Patent application title: DEVICE AND METHOD FOR MEASURING PRESSURE EXERTED ON A SURFACE
Ervin Kocjancic (Chicago, IL, US)
Craig S. Niederberger (Chicago, IL, US)
THE BOARD OF TRUSTEES OF THE UNIVERSITY OF ILLINOIS
IPC8 Class: AA61F200FI
Class name: Surgery diagnostic testing measuring anatomical characteristic or force applied to or exerted by body
Publication date: 2013-06-20
Patent application number: 20130158436
Provided are methods and devices for measuring pressure exerted against a
surface. In an aspect, the surface corresponds to the urethra and the
device measures the pressure exerted against the urethra. Methods include
treatment of a patient suffering urinary stress incontinence. A pressure
sensor system is used to determine, pre-surgically, the minimum pressure
required to alleviate incontinence. During surgery, the pressure sensor
system is employed to ensure the surgical intervention provides a
corresponding minimum pressure that was clinically identified. In this
manner, the surgical intervention is precisely monitored and measured to
insure the appropriate pressure is exerted on the urethra to alleviate
stress incontinence, thereby improving surgical outcome and decreasing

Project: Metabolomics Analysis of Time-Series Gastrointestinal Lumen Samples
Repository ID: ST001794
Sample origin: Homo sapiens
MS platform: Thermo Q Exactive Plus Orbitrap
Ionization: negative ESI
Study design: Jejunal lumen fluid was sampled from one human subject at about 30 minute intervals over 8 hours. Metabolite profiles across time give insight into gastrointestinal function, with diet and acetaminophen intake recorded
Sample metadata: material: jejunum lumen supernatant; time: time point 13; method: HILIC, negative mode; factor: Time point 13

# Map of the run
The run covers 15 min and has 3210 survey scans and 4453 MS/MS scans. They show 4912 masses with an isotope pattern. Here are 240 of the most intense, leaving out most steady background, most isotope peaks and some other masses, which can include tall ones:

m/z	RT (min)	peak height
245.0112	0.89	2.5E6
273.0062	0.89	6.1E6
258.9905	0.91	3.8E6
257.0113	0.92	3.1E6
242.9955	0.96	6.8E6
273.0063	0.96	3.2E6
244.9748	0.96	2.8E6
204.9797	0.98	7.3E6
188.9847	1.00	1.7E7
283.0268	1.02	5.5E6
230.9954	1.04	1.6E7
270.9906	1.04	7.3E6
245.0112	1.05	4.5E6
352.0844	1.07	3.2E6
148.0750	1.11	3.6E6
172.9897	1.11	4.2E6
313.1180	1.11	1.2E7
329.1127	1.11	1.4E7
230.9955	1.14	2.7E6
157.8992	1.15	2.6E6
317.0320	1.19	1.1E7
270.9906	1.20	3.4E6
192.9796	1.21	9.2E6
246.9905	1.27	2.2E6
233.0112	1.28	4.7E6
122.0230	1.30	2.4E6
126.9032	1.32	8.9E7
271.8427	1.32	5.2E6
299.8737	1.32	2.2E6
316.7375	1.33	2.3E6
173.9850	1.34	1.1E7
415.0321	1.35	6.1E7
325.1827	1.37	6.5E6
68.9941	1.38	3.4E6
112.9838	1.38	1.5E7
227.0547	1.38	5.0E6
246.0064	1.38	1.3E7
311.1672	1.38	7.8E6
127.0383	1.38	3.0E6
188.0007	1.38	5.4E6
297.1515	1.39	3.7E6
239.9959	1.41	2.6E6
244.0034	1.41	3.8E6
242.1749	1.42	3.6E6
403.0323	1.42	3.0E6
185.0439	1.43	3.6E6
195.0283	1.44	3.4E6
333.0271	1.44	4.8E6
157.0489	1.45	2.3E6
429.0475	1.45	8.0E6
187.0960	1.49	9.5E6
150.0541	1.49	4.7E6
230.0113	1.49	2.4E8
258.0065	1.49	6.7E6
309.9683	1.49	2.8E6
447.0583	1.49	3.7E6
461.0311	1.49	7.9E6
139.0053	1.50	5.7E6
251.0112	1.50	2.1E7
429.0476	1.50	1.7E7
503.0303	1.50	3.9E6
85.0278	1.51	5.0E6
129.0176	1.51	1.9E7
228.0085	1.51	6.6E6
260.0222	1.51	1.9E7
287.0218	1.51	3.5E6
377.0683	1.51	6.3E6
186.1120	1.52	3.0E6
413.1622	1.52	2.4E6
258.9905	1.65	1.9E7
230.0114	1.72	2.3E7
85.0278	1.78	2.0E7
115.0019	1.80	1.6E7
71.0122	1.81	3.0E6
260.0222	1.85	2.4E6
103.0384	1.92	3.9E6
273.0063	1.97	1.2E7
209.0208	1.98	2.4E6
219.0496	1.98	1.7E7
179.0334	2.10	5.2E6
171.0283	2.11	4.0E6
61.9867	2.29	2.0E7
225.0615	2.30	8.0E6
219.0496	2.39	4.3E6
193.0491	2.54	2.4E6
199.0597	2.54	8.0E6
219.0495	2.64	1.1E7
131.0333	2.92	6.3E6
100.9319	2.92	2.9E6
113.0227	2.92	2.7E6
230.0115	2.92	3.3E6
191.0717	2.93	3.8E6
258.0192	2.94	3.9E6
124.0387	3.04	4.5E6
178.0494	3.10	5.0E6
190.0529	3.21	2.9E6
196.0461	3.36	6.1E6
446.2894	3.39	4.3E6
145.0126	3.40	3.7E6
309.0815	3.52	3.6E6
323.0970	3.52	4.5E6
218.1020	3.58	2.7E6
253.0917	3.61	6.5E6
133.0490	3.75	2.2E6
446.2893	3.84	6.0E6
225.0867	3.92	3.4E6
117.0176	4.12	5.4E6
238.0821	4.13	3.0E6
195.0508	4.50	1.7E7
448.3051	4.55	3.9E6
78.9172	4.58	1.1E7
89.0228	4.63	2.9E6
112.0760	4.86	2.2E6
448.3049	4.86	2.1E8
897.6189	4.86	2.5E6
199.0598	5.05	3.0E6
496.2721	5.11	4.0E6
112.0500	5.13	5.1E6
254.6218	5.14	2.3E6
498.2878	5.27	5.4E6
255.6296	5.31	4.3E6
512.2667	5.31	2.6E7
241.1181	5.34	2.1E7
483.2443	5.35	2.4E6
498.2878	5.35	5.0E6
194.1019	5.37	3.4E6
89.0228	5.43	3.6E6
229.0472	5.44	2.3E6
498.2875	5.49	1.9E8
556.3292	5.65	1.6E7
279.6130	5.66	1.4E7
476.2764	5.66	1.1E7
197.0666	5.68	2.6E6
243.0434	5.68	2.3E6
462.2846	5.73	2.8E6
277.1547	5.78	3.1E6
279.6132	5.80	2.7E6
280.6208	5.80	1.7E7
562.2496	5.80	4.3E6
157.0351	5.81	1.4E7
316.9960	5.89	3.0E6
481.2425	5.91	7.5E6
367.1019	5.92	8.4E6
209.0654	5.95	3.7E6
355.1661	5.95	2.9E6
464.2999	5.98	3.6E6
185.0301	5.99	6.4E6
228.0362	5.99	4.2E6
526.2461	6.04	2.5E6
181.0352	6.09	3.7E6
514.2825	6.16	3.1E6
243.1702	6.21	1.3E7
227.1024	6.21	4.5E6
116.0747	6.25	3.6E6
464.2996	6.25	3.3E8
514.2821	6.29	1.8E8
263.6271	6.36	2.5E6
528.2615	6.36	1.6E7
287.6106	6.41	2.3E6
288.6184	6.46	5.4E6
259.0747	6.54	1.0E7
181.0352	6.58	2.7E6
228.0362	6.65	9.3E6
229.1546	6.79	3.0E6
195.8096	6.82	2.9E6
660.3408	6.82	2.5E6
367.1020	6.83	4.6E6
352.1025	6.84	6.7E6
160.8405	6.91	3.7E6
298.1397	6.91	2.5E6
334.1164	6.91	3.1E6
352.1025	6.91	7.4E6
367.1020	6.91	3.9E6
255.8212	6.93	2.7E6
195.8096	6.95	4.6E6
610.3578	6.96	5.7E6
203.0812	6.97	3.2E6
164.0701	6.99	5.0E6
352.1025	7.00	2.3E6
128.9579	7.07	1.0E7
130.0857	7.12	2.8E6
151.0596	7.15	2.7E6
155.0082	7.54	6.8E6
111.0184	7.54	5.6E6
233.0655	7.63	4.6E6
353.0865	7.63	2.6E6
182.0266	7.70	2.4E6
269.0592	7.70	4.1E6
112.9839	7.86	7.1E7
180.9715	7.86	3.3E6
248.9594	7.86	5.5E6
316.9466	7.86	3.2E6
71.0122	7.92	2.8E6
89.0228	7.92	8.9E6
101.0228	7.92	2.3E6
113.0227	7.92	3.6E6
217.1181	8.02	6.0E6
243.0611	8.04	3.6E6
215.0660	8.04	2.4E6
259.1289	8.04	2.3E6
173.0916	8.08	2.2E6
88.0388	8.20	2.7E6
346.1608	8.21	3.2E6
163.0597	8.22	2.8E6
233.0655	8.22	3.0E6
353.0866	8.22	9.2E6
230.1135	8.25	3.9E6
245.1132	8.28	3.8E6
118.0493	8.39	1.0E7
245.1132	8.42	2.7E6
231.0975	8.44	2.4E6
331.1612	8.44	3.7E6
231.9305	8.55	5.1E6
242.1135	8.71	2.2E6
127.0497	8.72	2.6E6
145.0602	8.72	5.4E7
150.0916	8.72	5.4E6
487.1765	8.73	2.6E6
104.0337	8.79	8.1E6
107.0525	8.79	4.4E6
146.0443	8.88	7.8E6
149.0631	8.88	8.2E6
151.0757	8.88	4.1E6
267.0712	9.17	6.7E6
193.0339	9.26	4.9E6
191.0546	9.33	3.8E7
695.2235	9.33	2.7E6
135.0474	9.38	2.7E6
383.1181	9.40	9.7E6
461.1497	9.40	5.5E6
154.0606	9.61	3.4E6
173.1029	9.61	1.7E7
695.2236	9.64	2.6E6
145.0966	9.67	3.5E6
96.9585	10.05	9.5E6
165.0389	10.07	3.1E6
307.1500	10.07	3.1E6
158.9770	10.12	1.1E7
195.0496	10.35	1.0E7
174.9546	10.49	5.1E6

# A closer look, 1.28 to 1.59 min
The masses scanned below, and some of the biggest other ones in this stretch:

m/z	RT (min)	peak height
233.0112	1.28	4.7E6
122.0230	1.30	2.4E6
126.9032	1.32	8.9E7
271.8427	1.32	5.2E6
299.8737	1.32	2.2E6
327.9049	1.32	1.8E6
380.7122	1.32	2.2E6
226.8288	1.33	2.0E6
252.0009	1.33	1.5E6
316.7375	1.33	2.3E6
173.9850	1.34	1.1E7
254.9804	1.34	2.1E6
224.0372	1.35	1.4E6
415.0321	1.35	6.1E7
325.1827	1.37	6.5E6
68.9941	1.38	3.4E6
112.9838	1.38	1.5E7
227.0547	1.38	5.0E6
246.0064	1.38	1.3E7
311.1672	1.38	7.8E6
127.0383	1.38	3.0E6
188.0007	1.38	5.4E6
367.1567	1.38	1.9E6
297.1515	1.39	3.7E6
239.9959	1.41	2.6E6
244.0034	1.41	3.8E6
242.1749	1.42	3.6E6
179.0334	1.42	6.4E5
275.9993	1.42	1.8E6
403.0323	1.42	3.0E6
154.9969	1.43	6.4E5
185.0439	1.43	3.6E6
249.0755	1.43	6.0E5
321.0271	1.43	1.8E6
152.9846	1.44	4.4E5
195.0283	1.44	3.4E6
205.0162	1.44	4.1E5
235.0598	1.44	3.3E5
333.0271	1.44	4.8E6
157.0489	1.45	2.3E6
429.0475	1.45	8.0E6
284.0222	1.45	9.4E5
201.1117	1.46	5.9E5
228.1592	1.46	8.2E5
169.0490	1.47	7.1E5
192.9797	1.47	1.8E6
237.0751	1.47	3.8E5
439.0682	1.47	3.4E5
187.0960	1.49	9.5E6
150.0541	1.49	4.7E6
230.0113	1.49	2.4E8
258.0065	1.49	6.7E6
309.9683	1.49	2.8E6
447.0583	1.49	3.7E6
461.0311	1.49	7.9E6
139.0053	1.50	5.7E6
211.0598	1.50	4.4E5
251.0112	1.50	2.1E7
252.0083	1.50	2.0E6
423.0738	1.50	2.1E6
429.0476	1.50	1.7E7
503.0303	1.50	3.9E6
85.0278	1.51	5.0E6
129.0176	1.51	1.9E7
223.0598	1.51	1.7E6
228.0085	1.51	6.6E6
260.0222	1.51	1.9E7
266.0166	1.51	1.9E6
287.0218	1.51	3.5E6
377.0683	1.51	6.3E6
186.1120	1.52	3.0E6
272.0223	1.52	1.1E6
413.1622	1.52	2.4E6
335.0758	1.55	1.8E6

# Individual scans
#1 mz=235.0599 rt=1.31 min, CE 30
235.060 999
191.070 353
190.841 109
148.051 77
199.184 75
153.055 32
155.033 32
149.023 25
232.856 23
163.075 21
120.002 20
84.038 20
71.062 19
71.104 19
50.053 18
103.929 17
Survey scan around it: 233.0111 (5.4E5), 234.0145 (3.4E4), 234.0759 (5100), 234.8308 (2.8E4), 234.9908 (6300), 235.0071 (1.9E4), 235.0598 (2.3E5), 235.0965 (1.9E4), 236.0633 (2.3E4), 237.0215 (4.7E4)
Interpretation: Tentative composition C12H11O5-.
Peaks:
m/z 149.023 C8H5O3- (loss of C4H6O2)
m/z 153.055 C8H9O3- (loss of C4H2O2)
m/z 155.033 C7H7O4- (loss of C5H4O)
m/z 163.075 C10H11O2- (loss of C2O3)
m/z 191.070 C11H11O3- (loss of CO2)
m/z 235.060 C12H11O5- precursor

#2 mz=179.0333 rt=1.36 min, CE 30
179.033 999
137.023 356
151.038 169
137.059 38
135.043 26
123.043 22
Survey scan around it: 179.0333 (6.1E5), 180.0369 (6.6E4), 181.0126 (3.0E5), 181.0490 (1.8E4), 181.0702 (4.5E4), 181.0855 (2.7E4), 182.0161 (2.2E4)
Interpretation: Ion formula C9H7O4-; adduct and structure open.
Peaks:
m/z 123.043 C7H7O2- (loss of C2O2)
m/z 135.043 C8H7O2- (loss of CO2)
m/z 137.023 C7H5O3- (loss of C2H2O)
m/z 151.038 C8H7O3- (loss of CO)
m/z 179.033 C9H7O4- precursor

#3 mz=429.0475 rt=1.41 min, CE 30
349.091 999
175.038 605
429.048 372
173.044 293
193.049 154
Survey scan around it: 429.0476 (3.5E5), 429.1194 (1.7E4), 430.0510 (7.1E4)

1. A method for treatment of urinary stress incontinence of a patient,
the method comprising the steps of: introducing a force or a pressure
sensor system adjacent to the urethra of the patient in a clinical
setting, wherein the force or pressure sensor system comprises a force or
pressure sensor; applying an application force or pressure onto the
urethra, wherein the application force or pressure is sufficient to
temporarily alleviate a urinary stress incontinence symptom and the force
or pressure sensor is positioned between the application force or
pressure and the urethra; identifying an alleviation output from the
force or pressure sensor corresponding to a minimum force or pressure
sufficient to alleviate the urinary stress incontinence symptom;
inserting a surgical sling to support the urethra; positioning the force